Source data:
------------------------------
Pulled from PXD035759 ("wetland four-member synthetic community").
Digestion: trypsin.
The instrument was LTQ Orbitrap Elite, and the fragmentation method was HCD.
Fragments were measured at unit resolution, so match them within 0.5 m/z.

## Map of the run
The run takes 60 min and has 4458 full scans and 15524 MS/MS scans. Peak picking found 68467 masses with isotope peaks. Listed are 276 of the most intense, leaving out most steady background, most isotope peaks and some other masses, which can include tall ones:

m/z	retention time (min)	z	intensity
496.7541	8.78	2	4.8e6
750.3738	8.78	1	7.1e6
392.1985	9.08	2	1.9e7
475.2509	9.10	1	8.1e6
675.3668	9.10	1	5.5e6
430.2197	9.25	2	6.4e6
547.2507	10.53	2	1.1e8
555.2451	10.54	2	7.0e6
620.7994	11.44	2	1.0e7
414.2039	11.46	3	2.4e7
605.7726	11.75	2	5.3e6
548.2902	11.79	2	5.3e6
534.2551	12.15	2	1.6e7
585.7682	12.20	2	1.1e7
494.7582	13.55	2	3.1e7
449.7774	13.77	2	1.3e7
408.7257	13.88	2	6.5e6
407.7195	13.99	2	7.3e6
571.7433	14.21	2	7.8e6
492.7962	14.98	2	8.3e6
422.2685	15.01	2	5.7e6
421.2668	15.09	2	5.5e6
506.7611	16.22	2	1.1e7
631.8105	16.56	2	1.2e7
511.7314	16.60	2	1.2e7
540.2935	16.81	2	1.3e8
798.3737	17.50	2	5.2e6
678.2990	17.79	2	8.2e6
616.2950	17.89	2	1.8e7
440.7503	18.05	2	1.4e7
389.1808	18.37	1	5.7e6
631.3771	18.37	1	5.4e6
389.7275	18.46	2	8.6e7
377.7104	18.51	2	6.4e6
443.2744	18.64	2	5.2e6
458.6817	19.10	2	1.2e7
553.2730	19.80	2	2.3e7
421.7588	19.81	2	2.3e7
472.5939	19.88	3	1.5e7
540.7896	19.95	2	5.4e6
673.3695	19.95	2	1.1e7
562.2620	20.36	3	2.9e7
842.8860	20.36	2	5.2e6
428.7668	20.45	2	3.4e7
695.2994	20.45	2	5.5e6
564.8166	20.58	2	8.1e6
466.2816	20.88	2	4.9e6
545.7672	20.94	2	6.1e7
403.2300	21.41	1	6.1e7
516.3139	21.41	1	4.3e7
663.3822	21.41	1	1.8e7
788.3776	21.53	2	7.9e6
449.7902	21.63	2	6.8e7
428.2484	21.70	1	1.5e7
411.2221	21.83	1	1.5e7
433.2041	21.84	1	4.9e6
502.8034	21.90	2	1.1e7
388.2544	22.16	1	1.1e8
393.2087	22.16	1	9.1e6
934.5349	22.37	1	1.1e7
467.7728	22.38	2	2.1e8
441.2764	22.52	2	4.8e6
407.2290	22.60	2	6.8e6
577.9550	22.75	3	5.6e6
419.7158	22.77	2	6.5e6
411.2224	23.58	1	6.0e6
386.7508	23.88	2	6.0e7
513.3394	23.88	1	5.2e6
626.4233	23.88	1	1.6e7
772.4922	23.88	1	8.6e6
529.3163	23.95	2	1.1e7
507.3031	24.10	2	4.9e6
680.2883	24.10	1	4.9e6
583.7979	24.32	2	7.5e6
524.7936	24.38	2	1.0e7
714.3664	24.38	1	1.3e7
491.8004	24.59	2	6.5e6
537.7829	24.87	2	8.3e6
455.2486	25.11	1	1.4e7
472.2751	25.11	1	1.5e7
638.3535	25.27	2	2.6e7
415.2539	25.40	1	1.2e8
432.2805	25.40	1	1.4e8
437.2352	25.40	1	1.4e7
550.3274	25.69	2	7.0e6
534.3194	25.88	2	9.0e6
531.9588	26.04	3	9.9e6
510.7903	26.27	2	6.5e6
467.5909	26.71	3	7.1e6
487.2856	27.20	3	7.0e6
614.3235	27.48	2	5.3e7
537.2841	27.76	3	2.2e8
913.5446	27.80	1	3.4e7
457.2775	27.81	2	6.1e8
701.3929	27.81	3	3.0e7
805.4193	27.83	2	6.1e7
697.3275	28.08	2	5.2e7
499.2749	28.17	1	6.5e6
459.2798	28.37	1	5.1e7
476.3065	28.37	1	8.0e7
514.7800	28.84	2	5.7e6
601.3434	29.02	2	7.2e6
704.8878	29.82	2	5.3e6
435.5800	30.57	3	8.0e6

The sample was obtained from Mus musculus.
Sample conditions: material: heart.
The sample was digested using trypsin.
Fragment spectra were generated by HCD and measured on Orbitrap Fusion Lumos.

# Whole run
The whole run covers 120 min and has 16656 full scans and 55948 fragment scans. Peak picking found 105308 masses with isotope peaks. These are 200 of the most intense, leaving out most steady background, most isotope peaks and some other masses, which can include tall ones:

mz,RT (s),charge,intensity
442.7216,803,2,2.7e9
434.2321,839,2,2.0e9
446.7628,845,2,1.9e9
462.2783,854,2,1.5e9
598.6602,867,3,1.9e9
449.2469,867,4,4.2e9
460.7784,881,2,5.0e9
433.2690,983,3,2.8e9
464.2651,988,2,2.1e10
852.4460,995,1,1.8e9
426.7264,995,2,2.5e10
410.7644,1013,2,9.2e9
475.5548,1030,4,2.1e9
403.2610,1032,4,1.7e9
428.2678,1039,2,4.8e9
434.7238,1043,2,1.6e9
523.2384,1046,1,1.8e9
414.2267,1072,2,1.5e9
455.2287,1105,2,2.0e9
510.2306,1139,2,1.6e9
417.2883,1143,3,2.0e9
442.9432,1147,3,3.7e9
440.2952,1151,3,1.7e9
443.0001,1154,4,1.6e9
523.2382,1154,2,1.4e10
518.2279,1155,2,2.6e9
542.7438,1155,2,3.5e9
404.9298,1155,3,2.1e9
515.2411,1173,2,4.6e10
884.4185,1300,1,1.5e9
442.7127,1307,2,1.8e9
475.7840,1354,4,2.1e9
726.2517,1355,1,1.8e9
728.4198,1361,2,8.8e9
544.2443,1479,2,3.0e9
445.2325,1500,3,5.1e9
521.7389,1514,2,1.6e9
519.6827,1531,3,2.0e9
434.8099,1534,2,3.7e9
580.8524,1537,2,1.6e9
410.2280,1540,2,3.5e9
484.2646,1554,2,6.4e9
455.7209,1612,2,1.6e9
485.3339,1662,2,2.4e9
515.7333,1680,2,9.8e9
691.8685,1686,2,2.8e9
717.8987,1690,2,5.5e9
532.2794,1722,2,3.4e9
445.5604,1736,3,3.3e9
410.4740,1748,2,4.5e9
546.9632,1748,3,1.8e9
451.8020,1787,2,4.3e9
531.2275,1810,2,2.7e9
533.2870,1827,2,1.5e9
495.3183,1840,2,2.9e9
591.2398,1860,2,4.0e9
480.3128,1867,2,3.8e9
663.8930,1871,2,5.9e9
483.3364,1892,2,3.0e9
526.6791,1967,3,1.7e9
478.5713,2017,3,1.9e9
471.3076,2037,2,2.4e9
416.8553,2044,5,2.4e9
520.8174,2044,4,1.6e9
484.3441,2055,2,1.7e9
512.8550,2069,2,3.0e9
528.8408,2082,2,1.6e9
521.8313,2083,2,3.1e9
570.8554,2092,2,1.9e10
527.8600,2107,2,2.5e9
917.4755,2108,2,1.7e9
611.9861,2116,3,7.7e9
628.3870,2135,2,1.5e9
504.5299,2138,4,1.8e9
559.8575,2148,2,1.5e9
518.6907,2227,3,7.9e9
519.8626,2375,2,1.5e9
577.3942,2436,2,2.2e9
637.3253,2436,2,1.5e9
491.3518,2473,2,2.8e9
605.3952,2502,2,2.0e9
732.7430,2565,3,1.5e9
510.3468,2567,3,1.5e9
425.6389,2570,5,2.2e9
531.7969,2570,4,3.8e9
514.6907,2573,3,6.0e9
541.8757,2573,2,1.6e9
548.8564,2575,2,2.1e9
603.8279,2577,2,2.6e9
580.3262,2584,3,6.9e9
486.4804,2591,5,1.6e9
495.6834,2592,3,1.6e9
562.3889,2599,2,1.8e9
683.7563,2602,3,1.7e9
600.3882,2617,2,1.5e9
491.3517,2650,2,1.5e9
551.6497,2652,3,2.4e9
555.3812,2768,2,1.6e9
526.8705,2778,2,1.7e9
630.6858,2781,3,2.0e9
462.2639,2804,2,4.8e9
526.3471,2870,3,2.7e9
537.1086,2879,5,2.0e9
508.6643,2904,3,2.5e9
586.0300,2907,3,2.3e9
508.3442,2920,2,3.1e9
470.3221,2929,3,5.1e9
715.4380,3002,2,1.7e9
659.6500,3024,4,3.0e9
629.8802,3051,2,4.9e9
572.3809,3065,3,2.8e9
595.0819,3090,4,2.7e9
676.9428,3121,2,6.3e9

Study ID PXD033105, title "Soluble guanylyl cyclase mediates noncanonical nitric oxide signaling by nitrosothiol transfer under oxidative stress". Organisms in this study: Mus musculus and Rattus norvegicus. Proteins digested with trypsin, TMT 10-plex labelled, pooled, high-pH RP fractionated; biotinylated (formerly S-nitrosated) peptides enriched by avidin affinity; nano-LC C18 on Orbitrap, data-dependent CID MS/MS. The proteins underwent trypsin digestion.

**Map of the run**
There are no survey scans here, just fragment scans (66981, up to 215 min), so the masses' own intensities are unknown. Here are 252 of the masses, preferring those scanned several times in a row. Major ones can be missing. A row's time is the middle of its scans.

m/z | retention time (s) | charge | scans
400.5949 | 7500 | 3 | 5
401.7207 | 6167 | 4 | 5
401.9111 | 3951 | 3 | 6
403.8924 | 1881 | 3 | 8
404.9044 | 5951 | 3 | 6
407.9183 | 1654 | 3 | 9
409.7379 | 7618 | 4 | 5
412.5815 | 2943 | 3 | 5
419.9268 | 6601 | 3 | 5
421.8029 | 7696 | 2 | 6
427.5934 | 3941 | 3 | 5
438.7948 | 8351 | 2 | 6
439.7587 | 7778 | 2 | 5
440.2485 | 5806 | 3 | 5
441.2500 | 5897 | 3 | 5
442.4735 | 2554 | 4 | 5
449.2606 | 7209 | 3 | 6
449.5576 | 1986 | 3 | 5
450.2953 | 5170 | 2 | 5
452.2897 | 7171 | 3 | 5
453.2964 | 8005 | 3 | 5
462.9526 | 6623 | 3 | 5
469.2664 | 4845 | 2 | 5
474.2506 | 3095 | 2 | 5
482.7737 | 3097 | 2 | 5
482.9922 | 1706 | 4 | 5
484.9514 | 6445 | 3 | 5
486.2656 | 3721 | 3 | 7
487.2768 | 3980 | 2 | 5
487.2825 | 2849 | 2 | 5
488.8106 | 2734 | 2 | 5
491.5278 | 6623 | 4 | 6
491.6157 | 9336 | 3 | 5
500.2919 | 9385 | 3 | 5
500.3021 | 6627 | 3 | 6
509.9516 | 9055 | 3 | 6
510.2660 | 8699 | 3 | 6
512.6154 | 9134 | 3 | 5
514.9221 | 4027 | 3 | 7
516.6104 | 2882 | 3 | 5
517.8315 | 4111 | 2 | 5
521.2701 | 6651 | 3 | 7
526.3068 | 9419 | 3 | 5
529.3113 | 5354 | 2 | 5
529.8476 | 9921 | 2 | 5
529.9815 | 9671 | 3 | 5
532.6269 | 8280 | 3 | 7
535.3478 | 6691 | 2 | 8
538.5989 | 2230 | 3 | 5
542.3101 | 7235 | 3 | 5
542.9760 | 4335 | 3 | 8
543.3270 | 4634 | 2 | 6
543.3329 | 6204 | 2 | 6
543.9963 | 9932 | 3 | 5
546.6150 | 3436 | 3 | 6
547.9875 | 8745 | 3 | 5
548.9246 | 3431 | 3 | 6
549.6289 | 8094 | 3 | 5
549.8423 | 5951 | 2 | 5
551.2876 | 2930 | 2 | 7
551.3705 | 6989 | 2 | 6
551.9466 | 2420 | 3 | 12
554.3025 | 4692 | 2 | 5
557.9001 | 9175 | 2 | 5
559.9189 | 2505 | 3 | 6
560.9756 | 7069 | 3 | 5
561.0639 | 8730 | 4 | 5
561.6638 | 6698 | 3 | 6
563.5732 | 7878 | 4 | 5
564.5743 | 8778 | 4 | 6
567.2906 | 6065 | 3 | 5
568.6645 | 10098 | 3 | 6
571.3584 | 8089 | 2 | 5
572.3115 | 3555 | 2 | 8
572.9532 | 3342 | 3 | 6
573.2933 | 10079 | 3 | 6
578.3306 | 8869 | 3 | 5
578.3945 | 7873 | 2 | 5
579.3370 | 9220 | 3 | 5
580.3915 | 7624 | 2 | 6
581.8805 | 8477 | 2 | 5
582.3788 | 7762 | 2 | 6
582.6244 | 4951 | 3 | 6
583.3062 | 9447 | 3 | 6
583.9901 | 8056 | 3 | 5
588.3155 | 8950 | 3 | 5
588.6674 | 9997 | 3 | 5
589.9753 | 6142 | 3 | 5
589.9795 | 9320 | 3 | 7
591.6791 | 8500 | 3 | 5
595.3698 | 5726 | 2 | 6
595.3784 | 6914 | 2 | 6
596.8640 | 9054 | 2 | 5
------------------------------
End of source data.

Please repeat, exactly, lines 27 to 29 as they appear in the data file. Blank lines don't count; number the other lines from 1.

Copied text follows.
492.7962	14.98	2	8.3e6
422.2685	15.01	2	5.7e6
421.2668	15.09	2	5.5e6